Hope everyone has a good weekend. I'm off to a craft fair in Grey Lynn on Sunday called Kraft Bomb, and with a name like that, I'm sure it going to be sweet.

Monday, 22 March 2010

Cooking the books: how to use a cookbook

My grandma is a garage sale fiend. When I was home a few years ago she scored me this:

It's a Creative Cooking Encyclopedia a la 1984, and it's got some cracking recipes.

I lugged that thing back to Birmingham, then on to the Crouch End flat and the Ravenscourt Park flat in London. It was pretty big, I mean, 2000 recipes!

When Dan and I started packing to leave England we were vicious. It costs a fortune to ship stuff and with books, it's usually cheaper to just buy them again when you get to America. Sad but true. Since this Creative Cooking Encyclopedia took about a 1/3 of my baggage allowance, I knew it was time to say good-bye. But my crafty side put up a fight - there's some great pictures in there, so much potential!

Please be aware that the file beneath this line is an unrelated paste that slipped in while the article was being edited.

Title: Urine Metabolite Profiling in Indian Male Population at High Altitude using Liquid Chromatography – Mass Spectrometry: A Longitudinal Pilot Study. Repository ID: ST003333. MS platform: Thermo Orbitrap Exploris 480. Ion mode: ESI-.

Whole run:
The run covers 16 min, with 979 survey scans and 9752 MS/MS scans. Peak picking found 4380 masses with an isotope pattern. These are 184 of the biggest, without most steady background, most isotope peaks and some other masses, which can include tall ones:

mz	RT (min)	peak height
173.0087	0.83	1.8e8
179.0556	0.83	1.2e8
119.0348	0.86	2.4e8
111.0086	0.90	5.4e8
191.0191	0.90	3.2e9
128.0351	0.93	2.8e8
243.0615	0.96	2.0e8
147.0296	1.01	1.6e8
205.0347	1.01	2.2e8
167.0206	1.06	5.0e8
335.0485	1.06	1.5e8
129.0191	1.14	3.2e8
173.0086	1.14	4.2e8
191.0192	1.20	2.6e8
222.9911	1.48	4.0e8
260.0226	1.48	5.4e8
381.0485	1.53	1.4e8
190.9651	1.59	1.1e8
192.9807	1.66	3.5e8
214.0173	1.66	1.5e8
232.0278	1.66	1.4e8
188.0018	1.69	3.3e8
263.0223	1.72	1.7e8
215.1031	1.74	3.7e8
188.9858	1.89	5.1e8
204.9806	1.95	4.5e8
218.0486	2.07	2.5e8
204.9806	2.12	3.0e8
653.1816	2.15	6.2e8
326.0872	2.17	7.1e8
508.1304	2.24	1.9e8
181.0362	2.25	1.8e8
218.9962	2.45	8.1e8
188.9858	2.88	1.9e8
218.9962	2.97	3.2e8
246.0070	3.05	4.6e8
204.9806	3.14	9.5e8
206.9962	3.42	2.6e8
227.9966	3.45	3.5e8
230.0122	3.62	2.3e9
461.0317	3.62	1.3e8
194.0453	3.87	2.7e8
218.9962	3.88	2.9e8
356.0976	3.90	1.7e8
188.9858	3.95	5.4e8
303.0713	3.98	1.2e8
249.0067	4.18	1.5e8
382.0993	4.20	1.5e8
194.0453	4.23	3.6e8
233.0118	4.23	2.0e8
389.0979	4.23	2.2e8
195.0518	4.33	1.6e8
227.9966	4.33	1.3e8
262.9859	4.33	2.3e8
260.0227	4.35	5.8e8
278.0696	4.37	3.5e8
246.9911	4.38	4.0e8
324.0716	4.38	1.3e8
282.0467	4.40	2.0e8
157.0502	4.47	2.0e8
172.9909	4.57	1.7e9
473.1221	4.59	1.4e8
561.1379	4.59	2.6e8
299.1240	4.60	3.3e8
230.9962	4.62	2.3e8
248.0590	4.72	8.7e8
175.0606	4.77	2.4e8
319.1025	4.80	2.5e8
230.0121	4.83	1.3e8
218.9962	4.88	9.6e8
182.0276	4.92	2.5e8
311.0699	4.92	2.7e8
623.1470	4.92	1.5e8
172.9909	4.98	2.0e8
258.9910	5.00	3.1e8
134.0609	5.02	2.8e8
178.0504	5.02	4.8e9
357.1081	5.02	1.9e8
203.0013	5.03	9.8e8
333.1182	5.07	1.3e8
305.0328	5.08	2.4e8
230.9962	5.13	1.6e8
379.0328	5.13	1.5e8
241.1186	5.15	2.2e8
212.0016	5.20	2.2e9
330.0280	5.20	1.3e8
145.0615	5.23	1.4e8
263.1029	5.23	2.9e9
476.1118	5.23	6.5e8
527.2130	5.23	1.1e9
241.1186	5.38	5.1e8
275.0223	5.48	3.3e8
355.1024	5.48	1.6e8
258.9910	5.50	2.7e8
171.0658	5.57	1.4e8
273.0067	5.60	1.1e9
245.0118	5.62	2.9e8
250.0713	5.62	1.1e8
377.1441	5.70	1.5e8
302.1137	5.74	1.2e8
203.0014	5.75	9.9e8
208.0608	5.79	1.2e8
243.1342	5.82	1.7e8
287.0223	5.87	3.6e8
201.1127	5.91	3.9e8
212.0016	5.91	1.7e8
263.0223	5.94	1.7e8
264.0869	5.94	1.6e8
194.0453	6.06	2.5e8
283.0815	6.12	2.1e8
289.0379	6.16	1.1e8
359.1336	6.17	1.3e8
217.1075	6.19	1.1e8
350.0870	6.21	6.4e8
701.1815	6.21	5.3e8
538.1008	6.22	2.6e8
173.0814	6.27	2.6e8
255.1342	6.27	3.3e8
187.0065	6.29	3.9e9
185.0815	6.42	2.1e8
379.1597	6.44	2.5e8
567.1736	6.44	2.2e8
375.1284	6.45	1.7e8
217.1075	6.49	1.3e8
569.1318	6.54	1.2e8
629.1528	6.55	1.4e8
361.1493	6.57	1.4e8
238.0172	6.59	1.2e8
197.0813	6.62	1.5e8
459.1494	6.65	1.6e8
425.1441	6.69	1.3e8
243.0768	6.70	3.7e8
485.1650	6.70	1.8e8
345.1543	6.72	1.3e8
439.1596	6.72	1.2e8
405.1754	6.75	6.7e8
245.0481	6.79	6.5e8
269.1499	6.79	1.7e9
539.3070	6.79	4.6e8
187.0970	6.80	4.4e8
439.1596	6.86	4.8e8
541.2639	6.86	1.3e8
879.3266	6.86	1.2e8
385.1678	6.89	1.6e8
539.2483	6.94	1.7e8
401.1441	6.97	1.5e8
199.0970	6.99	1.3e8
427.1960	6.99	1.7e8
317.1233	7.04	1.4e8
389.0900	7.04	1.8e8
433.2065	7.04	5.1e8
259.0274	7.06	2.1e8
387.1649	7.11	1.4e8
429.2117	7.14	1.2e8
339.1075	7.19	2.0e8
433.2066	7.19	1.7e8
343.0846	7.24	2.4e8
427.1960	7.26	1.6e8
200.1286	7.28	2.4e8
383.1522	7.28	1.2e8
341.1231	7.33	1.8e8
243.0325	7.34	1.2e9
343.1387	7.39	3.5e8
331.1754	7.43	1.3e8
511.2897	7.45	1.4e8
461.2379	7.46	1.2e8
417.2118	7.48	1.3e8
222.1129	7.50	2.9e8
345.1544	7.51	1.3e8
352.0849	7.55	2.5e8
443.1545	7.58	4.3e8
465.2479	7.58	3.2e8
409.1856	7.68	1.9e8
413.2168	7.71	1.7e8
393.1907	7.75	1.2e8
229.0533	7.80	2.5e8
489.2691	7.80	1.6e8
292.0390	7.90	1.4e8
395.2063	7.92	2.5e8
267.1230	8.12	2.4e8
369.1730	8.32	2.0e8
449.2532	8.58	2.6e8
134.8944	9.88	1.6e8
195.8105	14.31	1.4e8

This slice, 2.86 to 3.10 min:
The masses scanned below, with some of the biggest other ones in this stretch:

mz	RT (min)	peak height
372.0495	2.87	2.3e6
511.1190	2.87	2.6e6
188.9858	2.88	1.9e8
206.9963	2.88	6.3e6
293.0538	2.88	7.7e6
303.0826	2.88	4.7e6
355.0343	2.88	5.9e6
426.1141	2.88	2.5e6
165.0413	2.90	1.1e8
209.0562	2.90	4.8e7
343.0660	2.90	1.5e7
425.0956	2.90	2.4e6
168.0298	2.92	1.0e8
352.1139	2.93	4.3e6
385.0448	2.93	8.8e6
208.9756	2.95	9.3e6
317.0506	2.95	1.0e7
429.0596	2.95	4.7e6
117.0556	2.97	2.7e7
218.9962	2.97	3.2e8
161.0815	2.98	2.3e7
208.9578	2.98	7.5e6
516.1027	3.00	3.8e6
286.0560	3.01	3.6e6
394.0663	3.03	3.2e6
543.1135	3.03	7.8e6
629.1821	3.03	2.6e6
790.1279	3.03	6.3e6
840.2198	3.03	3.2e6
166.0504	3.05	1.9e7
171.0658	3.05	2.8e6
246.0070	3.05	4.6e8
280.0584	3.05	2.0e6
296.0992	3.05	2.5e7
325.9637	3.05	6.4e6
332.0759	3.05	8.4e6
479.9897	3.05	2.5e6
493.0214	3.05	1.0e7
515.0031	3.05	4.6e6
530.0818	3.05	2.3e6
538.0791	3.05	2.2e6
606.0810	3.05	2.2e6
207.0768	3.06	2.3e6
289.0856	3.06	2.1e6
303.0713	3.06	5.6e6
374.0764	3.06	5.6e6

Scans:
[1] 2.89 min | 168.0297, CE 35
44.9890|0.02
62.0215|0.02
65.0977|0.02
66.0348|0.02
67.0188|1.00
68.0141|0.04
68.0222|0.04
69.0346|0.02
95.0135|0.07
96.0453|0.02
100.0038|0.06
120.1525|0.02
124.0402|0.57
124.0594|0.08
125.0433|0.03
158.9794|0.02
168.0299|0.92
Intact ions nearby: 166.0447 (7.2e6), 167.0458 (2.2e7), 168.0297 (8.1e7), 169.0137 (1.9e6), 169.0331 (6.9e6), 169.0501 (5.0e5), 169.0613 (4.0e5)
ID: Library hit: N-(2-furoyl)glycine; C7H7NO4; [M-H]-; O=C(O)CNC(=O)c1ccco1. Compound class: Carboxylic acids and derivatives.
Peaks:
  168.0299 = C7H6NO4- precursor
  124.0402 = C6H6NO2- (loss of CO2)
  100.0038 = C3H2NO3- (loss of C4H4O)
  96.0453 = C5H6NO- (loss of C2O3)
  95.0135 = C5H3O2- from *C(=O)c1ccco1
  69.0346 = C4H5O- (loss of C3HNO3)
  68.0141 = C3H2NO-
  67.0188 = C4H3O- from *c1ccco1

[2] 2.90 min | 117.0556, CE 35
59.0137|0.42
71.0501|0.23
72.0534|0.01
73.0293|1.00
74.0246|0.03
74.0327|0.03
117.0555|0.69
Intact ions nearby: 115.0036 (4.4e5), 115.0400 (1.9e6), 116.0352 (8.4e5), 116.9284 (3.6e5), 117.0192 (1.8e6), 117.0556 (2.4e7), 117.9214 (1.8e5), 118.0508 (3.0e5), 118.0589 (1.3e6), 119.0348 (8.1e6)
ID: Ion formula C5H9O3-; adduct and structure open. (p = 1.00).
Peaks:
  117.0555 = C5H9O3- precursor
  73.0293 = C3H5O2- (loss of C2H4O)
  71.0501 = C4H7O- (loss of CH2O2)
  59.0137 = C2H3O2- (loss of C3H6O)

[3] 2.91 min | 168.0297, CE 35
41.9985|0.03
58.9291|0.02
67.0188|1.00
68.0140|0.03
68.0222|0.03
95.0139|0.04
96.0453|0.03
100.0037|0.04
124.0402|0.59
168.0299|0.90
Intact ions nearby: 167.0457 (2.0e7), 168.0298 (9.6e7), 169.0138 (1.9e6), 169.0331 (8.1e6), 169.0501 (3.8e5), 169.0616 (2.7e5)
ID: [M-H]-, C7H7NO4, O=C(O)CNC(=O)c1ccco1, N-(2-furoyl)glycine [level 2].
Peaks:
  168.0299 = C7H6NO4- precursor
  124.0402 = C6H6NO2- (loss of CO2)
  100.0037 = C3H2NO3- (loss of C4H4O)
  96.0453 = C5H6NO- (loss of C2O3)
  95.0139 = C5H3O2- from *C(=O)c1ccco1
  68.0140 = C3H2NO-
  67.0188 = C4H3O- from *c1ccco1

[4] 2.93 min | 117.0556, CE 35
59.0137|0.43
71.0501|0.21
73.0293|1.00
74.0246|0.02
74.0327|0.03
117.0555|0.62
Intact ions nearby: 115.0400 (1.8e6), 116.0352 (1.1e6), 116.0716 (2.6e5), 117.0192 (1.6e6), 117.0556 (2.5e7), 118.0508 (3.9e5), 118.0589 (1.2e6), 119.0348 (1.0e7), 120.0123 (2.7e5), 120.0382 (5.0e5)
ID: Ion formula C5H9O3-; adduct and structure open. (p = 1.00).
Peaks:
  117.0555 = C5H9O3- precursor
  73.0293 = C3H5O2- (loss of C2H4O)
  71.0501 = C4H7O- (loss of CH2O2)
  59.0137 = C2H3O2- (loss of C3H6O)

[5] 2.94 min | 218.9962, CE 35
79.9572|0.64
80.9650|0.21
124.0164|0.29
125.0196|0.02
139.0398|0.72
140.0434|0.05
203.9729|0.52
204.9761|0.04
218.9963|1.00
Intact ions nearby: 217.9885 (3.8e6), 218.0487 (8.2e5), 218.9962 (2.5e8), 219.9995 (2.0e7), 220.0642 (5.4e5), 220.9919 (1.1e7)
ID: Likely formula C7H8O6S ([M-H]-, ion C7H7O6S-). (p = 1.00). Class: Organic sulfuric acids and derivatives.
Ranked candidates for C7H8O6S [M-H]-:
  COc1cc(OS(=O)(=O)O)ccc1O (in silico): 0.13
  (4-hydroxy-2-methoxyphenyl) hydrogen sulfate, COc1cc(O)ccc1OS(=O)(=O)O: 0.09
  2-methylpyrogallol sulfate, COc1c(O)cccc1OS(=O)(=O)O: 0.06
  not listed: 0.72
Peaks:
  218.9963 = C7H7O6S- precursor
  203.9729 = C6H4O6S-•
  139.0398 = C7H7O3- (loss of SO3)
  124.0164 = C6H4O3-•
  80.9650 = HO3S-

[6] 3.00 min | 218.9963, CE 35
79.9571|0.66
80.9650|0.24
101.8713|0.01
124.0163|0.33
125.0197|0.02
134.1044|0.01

I knew this was true. I love paper products, way more than I love cooking. So before we left I filleted that book for as many great pages as I could, especially in the dessert, cocktail, mousse, and casserole sections. Nothing like a good 1984 frankfurter casserole.

I've come up with three uses for the recipe pages.

1. Envelopes.

2. Book covers. Whack some contact paper on them. Great for journals or idea books.

3. Wrapping paper. I wrapped most of our Christmas presents in this. Dan's mum even saved her Florentine recipe gift wrap and filed it in the recipe cupboard. It's like a double gift: a pressie and a recipe. (Sorry, no photo for this one, but I still wanted to throw it in there.)

So, that's what I do with cookbooks anyway. Strip them down and use them for my crafty ways.

Have you been up to anything crafty recently? Feel free to send a link for a bit of show and tell.